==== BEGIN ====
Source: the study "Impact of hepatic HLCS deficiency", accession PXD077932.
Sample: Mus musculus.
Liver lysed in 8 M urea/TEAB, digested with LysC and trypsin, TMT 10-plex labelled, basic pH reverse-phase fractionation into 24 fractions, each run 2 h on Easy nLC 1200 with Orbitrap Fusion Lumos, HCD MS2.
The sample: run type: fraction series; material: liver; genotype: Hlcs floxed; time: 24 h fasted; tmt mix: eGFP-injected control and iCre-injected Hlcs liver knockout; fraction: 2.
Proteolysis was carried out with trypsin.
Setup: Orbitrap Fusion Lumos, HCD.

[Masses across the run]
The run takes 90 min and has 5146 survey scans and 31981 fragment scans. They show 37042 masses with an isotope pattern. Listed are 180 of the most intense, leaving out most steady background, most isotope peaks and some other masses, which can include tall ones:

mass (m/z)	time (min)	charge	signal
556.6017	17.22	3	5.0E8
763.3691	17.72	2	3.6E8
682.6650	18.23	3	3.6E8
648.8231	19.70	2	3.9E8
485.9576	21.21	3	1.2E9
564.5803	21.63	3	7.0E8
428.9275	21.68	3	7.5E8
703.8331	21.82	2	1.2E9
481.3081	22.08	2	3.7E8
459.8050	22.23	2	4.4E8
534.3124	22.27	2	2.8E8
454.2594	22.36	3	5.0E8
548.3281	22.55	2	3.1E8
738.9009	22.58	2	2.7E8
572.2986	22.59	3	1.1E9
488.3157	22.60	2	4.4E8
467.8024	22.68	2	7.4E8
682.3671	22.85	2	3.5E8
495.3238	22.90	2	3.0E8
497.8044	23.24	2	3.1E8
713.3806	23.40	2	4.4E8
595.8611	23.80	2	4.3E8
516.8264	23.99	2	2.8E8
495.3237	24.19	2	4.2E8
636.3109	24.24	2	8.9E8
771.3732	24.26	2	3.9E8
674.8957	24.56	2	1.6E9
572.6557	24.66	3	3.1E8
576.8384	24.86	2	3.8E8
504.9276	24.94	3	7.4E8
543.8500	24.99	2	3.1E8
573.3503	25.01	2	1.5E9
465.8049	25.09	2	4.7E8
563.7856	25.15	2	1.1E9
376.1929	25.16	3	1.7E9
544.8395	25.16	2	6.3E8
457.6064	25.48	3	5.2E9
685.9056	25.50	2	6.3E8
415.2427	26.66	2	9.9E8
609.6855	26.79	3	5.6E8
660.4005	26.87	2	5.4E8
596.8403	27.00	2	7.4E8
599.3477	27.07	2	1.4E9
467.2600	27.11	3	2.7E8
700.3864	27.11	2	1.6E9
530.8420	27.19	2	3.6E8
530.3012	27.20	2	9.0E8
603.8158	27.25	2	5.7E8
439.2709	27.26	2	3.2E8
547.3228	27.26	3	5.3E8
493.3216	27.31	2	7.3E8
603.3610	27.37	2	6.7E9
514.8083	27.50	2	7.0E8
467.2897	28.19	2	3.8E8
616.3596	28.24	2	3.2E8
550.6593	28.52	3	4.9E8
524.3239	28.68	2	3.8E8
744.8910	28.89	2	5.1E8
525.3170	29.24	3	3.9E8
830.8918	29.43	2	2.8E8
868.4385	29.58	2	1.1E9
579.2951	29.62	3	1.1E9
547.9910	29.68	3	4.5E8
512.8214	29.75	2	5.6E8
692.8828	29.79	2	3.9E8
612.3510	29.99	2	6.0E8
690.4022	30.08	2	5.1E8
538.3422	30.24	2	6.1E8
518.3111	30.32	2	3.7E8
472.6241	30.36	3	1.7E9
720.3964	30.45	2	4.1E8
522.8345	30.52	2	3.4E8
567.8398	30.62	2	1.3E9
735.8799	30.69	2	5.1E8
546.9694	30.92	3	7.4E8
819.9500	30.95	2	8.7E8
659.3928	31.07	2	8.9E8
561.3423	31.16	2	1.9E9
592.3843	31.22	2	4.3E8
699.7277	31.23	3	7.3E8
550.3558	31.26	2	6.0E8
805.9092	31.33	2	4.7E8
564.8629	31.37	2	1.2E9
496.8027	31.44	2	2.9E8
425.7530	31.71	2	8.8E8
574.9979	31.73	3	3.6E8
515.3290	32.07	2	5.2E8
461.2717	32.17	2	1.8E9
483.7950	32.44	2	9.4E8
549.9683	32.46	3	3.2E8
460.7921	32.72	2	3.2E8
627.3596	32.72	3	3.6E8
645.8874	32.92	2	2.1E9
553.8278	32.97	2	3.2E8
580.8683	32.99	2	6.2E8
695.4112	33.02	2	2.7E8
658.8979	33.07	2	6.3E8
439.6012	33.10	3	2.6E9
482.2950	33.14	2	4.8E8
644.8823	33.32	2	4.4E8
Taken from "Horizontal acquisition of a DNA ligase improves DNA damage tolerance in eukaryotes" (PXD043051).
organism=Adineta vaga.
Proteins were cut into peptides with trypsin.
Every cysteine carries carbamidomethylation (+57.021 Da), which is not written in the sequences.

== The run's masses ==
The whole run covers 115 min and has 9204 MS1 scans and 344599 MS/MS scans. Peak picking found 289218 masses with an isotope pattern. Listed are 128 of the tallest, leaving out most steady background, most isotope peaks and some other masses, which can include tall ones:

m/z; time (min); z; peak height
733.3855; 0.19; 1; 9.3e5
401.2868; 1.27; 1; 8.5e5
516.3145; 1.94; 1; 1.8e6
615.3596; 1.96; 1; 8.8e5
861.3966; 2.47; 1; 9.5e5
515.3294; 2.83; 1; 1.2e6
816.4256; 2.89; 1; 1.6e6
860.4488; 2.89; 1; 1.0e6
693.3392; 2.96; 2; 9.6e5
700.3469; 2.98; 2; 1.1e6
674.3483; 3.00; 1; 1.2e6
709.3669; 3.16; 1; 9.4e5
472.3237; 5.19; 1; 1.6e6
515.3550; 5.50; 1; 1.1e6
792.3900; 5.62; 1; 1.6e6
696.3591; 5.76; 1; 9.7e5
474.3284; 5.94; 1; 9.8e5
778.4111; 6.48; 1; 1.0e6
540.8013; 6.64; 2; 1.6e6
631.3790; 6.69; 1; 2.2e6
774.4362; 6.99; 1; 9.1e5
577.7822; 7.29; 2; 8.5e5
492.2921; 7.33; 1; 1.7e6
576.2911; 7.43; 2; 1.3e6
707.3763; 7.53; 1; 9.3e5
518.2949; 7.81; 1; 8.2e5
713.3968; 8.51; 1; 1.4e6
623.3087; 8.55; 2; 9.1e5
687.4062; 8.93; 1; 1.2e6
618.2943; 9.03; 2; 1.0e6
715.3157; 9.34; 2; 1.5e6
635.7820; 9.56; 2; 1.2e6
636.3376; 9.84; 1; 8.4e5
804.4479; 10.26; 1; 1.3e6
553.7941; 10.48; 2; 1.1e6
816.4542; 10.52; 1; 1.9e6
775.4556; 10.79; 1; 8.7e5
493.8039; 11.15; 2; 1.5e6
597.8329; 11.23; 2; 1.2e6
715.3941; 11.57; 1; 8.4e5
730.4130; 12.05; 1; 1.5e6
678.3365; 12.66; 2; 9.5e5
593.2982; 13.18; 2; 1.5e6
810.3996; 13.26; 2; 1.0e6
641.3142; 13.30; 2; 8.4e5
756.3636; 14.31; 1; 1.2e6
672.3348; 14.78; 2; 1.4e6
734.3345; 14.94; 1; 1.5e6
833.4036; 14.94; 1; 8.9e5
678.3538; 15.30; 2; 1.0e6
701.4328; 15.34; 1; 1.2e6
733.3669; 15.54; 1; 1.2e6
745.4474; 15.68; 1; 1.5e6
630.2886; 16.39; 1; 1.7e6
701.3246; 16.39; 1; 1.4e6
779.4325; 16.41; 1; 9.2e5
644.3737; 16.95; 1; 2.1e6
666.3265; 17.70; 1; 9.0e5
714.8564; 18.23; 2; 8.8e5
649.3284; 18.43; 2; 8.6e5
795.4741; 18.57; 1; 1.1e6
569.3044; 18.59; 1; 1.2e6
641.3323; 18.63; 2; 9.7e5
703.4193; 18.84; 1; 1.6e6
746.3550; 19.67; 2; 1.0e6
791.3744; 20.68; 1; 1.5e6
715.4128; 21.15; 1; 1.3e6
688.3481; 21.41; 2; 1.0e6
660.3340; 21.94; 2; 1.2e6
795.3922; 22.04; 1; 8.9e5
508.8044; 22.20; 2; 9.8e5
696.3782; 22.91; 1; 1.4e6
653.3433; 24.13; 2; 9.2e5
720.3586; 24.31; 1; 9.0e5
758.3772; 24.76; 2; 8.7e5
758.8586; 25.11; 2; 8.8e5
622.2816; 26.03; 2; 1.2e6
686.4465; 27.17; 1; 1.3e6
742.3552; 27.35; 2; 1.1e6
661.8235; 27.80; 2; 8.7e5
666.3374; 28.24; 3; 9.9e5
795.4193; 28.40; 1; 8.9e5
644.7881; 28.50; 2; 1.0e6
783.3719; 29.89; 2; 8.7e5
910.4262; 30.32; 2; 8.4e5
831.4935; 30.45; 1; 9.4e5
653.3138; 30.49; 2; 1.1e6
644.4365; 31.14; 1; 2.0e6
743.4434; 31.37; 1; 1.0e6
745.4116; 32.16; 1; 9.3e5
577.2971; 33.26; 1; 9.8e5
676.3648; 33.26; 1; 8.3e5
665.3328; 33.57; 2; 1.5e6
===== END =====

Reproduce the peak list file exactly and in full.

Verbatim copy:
Source: the study "Impact of hepatic HLCS deficiency", accession PXD077932.
Sample: Mus musculus.
Liver lysed in 8 M urea/TEAB, digested with LysC and trypsin, TMT 10-plex labelled, basic pH reverse-phase fractionation into 24 fractions, each run 2 h on Easy nLC 1200 with Orbitrap Fusion Lumos, HCD MS2.
The sample: run type: fraction series; material: liver; genotype: Hlcs floxed; time: 24 h fasted; tmt mix: eGFP-injected control and iCre-injected Hlcs liver knockout; fraction: 2.
Proteolysis was carried out with trypsin.
Setup: Orbitrap Fusion Lumos, HCD.

[Masses across the run]
The run takes 90 min and has 5146 survey scans and 31981 fragment scans. They show 37042 masses with an isotope pattern. Listed are 180 of the most intense, leaving out most steady background, most isotope peaks and some other masses, which can include tall ones:

mass (m/z)	time (min)	charge	signal
556.6017	17.22	3	5.0E8
763.3691	17.72	2	3.6E8
682.6650	18.23	3	3.6E8
648.8231	19.70	2	3.9E8
485.9576	21.21	3	1.2E9
564.5803	21.63	3	7.0E8
428.9275	21.68	3	7.5E8
703.8331	21.82	2	1.2E9
481.3081	22.08	2	3.7E8
459.8050	22.23	2	4.4E8
534.3124	22.27	2	2.8E8
454.2594	22.36	3	5.0E8
548.3281	22.55	2	3.1E8
738.9009	22.58	2	2.7E8
572.2986	22.59	3	1.1E9
488.3157	22.60	2	4.4E8
467.8024	22.68	2	7.4E8
682.3671	22.85	2	3.5E8
495.3238	22.90	2	3.0E8
497.8044	23.24	2	3.1E8
713.3806	23.40	2	4.4E8
595.8611	23.80	2	4.3E8
516.8264	23.99	2	2.8E8
495.3237	24.19	2	4.2E8
636.3109	24.24	2	8.9E8
771.3732	24.26	2	3.9E8
674.8957	24.56	2	1.6E9
572.6557	24.66	3	3.1E8
576.8384	24.86	2	3.8E8
504.9276	24.94	3	7.4E8
543.8500	24.99	2	3.1E8
573.3503	25.01	2	1.5E9
465.8049	25.09	2	4.7E8
563.7856	25.15	2	1.1E9
376.1929	25.16	3	1.7E9
544.8395	25.16	2	6.3E8
457.6064	25.48	3	5.2E9
685.9056	25.50	2	6.3E8
415.2427	26.66	2	9.9E8
609.6855	26.79	3	5.6E8
660.4005	26.87	2	5.4E8
596.8403	27.00	2	7.4E8
599.3477	27.07	2	1.4E9
467.2600	27.11	3	2.7E8
700.3864	27.11	2	1.6E9
530.8420	27.19	2	3.6E8
530.3012	27.20	2	9.0E8
603.8158	27.25	2	5.7E8
439.2709	27.26	2	3.2E8
547.3228	27.26	3	5.3E8
493.3216	27.31	2	7.3E8
603.3610	27.37	2	6.7E9
514.8083	27.50	2	7.0E8
467.2897	28.19	2	3.8E8
616.3596	28.24	2	3.2E8
550.6593	28.52	3	4.9E8
524.3239	28.68	2	3.8E8
744.8910	28.89	2	5.1E8
525.3170	29.24	3	3.9E8
830.8918	29.43	2	2.8E8
868.4385	29.58	2	1.1E9
579.2951	29.62	3	1.1E9
547.9910	29.68	3	4.5E8
512.8214	29.75	2	5.6E8
692.8828	29.79	2	3.9E8
612.3510	29.99	2	6.0E8
690.4022	30.08	2	5.1E8
538.3422	30.24	2	6.1E8
518.3111	30.32	2	3.7E8
472.6241	30.36	3	1.7E9
720.3964	30.45	2	4.1E8
522.8345	30.52	2	3.4E8
567.8398	30.62	2	1.3E9
735.8799	30.69	2	5.1E8
546.9694	30.92	3	7.4E8
819.9500	30.95	2	8.7E8
659.3928	31.07	2	8.9E8
561.3423	31.16	2	1.9E9
592.3843	31.22	2	4.3E8
699.7277	31.23	3	7.3E8
550.3558	31.26	2	6.0E8
805.9092	31.33	2	4.7E8
564.8629	31.37	2	1.2E9
496.8027	31.44	2	2.9E8
425.7530	31.71	2	8.8E8
574.9979	31.73	3	3.6E8
515.3290	32.07	2	5.2E8
461.2717	32.17	2	1.8E9
483.7950	32.44	2	9.4E8
549.9683	32.46	3	3.2E8
460.7921	32.72	2	3.2E8
627.3596	32.72	3	3.6E8
645.8874	32.92	2	2.1E9
553.8278	32.97	2	3.2E8
580.8683	32.99	2	6.2E8
695.4112	33.02	2	2.7E8
658.8979	33.07	2	6.3E8
439.6012	33.10	3	2.6E9
482.2950	33.14	2	4.8E8
644.8823	33.32	2	4.4E8
Taken from "Horizontal acquisition of a DNA ligase improves DNA damage tolerance in eukaryotes" (PXD043051).
organism=Adineta vaga.
Proteins were cut into peptides with trypsin.
Every cysteine carries carbamidomethylation (+57.021 Da), which is not written in the sequences.

== The run's masses ==
The whole run covers 115 min and has 9204 MS1 scans and 344599 MS/MS scans. Peak picking found 289218 masses with an isotope pattern. Listed are 128 of the tallest, leaving out most steady background, most isotope peaks and some other masses, which can include tall ones:

m/z; time (min); z; peak height
733.3855; 0.19; 1; 9.3e5
401.2868; 1.27; 1; 8.5e5
516.3145; 1.94; 1; 1.8e6
615.3596; 1.96; 1; 8.8e5
861.3966; 2.47; 1; 9.5e5
515.3294; 2.83; 1; 1.2e6
816.4256; 2.89; 1; 1.6e6
860.4488; 2.89; 1; 1.0e6
693.3392; 2.96; 2; 9.6e5
700.3469; 2.98; 2; 1.1e6
674.3483; 3.00; 1; 1.2e6
709.3669; 3.16; 1; 9.4e5
472.3237; 5.19; 1; 1.6e6
515.3550; 5.50; 1; 1.1e6
792.3900; 5.62; 1; 1.6e6
696.3591; 5.76; 1; 9.7e5
474.3284; 5.94; 1; 9.8e5
778.4111; 6.48; 1; 1.0e6
540.8013; 6.64; 2; 1.6e6
631.3790; 6.69; 1; 2.2e6
774.4362; 6.99; 1; 9.1e5
577.7822; 7.29; 2; 8.5e5
492.2921; 7.33; 1; 1.7e6
576.2911; 7.43; 2; 1.3e6
707.3763; 7.53; 1; 9.3e5
518.2949; 7.81; 1; 8.2e5
713.3968; 8.51; 1; 1.4e6
623.3087; 8.55; 2; 9.1e5
687.4062; 8.93; 1; 1.2e6
618.2943; 9.03; 2; 1.0e6
715.3157; 9.34; 2; 1.5e6
635.7820; 9.56; 2; 1.2e6
636.3376; 9.84; 1; 8.4e5
804.4479; 10.26; 1; 1.3e6
553.7941; 10.48; 2; 1.1e6
816.4542; 10.52; 1; 1.9e6
775.4556; 10.79; 1; 8.7e5
493.8039; 11.15; 2; 1.5e6
597.8329; 11.23; 2; 1.2e6
715.3941; 11.57; 1; 8.4e5
730.4130; 12.05; 1; 1.5e6
678.3365; 12.66; 2; 9.5e5
593.2982; 13.18; 2; 1.5e6
810.3996; 13.26; 2; 1.0e6
641.3142; 13.30; 2; 8.4e5
756.3636; 14.31; 1; 1.2e6
672.3348; 14.78; 2; 1.4e6
734.3345; 14.94; 1; 1.5e6
833.4036; 14.94; 1; 8.9e5
678.3538; 15.30; 2; 1.0e6
701.4328; 15.34; 1; 1.2e6
733.3669; 15.54; 1; 1.2e6
745.4474; 15.68; 1; 1.5e6
630.2886; 16.39; 1; 1.7e6
701.3246; 16.39; 1; 1.4e6
779.4325; 16.41; 1; 9.2e5
644.3737; 16.95; 1; 2.1e6
666.3265; 17.70; 1; 9.0e5
714.8564; 18.23; 2; 8.8e5
649.3284; 18.43; 2; 8.6e5
795.4741; 18.57; 1; 1.1e6
569.3044; 18.59; 1; 1.2e6
641.3323; 18.63; 2; 9.7e5
703.4193; 18.84; 1; 1.6e6
746.3550; 19.67; 2; 1.0e6
791.3744; 20.68; 1; 1.5e6
715.4128; 21.15; 1; 1.3e6
688.3481; 21.41; 2; 1.0e6
660.3340; 21.94; 2; 1.2e6
795.3922; 22.04; 1; 8.9e5
508.8044; 22.20; 2; 9.8e5
696.3782; 22.91; 1; 1.4e6
653.3433; 24.13; 2; 9.2e5
720.3586; 24.31; 1; 9.0e5
758.3772; 24.76; 2; 8.7e5
758.8586; 25.11; 2; 8.8e5
622.2816; 26.03; 2; 1.2e6
686.4465; 27.17; 1; 1.3e6
742.3552; 27.35; 2; 1.1e6
661.8235; 27.80; 2; 8.7e5
666.3374; 28.24; 3; 9.9e5
795.4193; 28.40; 1; 8.9e5
644.7881; 28.50; 2; 1.0e6
783.3719; 29.89; 2; 8.7e5
910.4262; 30.32; 2; 8.4e5
831.4935; 30.45; 1; 9.4e5
653.3138; 30.49; 2; 1.1e6
644.4365; 31.14; 1; 2.0e6
743.4434; 31.37; 1; 1.0e6
745.4116; 32.16; 1; 9.3e5
577.2971; 33.26; 1; 9.8e5
676.3648; 33.26; 1; 8.3e5
665.3328; 33.57; 2; 1.5e6